links // 2009.02.11 08:18:58 [hh]
Das Kunstprojekt "Thinking Machine 4" von Martin Wattenberg und Marek Walczak versucht, die Suche eines Schachprogrammes zu visualisieren, indem Einflußbereiche und mögliche Züge farbig eingezeichnet werden. Das Ergebnis des mit "Processing" verfaßten Java-Applets ist eine interessante Landkarte für eine Schach-Position.
Wattenberg und Walczak auf ihrer englischsprachigen Web-Site: "Thinking Machine 4 explores the invisible, elusive nature of thought. Play chess against a transparent intelligence, its evolving thought process visible on the board before you.
The artwork is an artificial intelligence program, ready to play chess with the viewer. If the viewer confronts the program, the computer's thought process is sketched on screen as it plays. A map is created from the traces of literally thousands of possible futures as the program tries to decide its best move. Those traces become a key to the invisible lines of force in the game as well as a window into the spirit of a thinking machine.
Chess is a game of position. The position of your pieces in relation to your opponent’s pieces is crucial. You constantly have to evaluate these positions and set up goals and long term tactics.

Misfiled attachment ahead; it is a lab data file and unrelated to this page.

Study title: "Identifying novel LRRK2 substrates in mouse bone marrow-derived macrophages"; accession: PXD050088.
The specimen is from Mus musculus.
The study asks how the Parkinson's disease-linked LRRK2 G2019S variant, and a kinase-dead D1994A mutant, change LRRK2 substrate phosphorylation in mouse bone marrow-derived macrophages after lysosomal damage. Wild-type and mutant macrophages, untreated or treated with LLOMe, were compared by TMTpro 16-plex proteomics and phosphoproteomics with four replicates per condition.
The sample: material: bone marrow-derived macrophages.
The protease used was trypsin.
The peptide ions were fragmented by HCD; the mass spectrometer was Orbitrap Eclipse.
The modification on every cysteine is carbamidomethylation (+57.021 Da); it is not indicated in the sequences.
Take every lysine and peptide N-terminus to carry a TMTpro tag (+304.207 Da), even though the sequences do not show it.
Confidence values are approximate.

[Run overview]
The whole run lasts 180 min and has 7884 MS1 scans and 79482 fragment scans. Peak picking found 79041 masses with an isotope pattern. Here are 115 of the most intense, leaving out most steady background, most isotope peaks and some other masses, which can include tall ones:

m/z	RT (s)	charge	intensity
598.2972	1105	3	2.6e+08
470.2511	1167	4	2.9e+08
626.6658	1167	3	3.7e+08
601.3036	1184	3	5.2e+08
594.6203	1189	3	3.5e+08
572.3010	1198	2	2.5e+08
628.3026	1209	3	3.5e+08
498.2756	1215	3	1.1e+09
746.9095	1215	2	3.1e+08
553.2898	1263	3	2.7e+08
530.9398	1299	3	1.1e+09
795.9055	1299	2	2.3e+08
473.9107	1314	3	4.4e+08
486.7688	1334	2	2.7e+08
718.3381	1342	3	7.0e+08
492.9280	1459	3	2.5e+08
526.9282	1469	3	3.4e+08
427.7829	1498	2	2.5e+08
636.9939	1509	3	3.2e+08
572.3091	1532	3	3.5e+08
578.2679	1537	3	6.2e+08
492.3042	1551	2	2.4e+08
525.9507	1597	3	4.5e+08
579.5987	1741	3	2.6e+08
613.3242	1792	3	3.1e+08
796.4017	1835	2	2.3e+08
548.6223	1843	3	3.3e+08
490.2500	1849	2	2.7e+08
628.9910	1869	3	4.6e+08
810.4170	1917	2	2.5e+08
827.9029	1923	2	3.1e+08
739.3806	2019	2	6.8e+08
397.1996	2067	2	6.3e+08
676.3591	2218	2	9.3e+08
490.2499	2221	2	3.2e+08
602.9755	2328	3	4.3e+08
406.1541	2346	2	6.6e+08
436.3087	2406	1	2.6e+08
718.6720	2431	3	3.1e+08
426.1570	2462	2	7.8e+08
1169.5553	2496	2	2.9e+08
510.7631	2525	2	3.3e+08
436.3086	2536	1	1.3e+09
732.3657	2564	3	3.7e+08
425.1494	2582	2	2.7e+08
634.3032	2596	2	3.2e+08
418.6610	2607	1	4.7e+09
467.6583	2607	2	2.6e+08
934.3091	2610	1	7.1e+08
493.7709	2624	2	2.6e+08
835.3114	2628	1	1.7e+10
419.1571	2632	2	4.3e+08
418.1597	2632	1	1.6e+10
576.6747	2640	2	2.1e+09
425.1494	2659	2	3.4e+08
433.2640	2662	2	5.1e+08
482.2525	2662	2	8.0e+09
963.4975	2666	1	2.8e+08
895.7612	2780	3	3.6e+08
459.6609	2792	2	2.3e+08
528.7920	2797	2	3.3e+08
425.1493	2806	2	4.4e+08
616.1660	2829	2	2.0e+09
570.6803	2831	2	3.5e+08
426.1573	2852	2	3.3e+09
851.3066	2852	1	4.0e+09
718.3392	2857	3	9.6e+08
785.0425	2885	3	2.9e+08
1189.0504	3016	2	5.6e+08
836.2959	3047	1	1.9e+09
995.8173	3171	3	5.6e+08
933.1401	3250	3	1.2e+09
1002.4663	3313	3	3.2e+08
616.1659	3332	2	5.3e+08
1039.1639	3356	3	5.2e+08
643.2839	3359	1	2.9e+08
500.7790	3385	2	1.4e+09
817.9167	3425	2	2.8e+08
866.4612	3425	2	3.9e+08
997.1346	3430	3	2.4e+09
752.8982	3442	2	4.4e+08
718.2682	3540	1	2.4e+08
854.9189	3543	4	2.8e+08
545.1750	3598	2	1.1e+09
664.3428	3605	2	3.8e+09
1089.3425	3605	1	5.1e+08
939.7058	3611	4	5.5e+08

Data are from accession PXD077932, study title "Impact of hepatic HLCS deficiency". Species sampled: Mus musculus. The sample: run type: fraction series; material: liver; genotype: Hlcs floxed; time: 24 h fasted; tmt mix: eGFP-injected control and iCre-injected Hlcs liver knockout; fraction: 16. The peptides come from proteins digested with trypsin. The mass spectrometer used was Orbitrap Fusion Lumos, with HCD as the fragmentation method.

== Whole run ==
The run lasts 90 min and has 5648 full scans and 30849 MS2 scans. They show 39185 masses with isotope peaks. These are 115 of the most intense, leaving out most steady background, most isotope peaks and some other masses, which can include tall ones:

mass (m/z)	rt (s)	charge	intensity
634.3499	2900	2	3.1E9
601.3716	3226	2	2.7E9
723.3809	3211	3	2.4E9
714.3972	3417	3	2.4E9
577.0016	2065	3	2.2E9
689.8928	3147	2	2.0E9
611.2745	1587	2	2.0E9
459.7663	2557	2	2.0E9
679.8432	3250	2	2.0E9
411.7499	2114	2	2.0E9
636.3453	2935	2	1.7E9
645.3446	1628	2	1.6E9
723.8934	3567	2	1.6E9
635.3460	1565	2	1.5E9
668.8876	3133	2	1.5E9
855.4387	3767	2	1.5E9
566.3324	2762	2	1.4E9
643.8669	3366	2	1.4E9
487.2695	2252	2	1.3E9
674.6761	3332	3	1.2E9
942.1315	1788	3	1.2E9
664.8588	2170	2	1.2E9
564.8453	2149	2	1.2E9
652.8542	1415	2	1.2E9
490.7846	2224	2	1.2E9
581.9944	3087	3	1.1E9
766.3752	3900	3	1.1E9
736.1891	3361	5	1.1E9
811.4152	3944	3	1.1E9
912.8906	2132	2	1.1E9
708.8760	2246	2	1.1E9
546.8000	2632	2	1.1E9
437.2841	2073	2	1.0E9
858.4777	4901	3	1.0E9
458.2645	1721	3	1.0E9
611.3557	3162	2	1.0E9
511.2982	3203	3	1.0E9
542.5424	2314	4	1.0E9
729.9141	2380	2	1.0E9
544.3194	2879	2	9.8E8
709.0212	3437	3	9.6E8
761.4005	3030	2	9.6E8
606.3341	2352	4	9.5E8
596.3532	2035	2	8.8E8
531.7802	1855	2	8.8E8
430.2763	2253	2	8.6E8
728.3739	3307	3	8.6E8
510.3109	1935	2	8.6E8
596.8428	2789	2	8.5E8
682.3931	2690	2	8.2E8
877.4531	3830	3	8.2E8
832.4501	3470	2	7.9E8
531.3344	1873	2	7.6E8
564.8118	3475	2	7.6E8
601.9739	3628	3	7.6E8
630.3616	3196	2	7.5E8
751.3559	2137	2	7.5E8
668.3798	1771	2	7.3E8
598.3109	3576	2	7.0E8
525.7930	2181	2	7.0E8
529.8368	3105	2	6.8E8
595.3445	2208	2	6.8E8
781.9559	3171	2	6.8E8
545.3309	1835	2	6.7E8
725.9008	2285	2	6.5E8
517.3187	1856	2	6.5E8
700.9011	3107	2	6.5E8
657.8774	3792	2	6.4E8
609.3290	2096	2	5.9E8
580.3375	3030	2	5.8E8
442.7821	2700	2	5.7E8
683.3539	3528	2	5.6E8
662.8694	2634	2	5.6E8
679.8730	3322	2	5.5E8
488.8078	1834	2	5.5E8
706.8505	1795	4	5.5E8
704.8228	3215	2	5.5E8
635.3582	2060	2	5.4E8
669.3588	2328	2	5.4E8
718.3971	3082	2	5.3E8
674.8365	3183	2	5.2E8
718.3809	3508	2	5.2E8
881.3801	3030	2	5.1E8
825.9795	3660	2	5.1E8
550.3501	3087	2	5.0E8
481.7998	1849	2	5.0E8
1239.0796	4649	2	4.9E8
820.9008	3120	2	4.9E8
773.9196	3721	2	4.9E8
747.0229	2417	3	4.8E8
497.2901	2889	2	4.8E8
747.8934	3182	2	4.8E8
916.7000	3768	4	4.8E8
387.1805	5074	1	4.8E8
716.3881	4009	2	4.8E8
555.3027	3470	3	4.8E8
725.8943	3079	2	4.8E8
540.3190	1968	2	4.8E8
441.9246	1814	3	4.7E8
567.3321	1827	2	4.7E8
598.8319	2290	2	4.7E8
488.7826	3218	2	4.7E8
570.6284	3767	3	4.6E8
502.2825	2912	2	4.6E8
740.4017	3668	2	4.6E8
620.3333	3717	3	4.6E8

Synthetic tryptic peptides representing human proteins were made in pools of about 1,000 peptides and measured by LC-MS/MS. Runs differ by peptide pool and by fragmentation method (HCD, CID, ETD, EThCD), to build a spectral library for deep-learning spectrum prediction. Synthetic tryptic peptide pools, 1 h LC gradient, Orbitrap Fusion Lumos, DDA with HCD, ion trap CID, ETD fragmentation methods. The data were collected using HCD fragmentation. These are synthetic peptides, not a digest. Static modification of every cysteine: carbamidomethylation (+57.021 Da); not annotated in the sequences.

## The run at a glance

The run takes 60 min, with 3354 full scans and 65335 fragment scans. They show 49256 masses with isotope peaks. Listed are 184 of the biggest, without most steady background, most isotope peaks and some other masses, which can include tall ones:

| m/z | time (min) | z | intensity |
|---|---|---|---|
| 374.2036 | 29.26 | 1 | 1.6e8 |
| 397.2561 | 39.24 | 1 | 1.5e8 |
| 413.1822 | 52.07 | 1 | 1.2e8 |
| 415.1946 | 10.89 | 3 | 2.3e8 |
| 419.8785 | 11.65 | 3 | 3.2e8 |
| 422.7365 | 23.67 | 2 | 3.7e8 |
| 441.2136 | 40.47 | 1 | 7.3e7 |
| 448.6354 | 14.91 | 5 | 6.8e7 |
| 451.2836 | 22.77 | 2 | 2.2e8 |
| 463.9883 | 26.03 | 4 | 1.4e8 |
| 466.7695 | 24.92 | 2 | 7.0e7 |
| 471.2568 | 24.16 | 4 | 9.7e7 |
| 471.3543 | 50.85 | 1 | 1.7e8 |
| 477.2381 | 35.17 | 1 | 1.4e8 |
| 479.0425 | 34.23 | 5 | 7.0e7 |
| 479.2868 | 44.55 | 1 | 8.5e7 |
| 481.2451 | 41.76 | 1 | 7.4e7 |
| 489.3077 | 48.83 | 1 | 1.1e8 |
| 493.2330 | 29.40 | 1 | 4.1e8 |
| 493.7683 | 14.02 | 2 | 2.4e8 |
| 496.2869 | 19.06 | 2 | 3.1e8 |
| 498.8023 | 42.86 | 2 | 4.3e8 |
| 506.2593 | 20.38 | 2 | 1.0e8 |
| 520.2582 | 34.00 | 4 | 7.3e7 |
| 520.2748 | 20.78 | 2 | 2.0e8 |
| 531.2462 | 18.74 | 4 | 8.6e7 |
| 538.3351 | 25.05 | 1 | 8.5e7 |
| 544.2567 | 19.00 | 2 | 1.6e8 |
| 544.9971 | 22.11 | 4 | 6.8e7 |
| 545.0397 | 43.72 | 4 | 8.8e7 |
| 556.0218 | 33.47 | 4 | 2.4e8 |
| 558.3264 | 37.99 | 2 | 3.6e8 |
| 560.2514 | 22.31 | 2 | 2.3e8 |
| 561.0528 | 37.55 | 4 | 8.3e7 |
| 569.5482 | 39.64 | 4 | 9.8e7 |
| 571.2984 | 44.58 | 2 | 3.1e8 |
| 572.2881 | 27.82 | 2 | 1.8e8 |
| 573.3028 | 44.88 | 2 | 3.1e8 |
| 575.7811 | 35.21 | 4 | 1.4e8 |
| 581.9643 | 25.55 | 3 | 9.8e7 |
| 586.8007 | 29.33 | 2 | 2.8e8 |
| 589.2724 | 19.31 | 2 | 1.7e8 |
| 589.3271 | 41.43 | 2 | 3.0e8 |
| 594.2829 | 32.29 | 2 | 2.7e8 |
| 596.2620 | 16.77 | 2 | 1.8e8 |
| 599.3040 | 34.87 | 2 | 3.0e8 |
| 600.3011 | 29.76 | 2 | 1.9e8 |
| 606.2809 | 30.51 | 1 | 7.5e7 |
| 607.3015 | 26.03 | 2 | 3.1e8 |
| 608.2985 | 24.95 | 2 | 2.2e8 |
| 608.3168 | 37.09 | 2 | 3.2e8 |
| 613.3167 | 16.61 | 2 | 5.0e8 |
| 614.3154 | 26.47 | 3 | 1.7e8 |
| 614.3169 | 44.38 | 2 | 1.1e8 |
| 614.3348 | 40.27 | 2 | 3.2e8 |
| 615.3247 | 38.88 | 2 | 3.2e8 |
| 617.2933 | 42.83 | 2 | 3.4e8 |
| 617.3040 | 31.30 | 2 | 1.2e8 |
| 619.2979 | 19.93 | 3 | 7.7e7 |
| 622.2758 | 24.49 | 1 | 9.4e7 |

You have to be aware of the value of the pieces on the board, the control of key squares, the safety of the king and how the pawns are structured. When you make a move you always have to consider all the possible moves that your opponent might make.
An easy way to evaluate the game in a given moment is by calculating the total value of all the pieces left on the board. These values vary with position, but in the most basic calculations a pawn is given one point, bishops and knights three points each, rooks five points and queens nine points. The points change depending of the position of a particular piece and how the pieces are coordinated. This means that an advanced pawn is worth more than one that’s still in the starting square and that a cornered bishop is worth less than out in the open. The importance of position is something chess has in common with both backgammon and most games for poker. Another similarity is the importance of thinking ahead.
The side controlling most space on the board usually has an advantage in chess. The more space, the more options to exploit. What you want to do is to have control of the center of the board. An important factor here is the pawn structure. The pawns are the least valuable and least mobile pieces in the game and the pawn structure is relatively static. How the pawns are structured largely determines the strength of your position – weaknesses in the pawn structure is usually very hard or even impossible to repair."
Weitere Informationen: www.turbulence.org/ spotlight/ thinking/ chess.html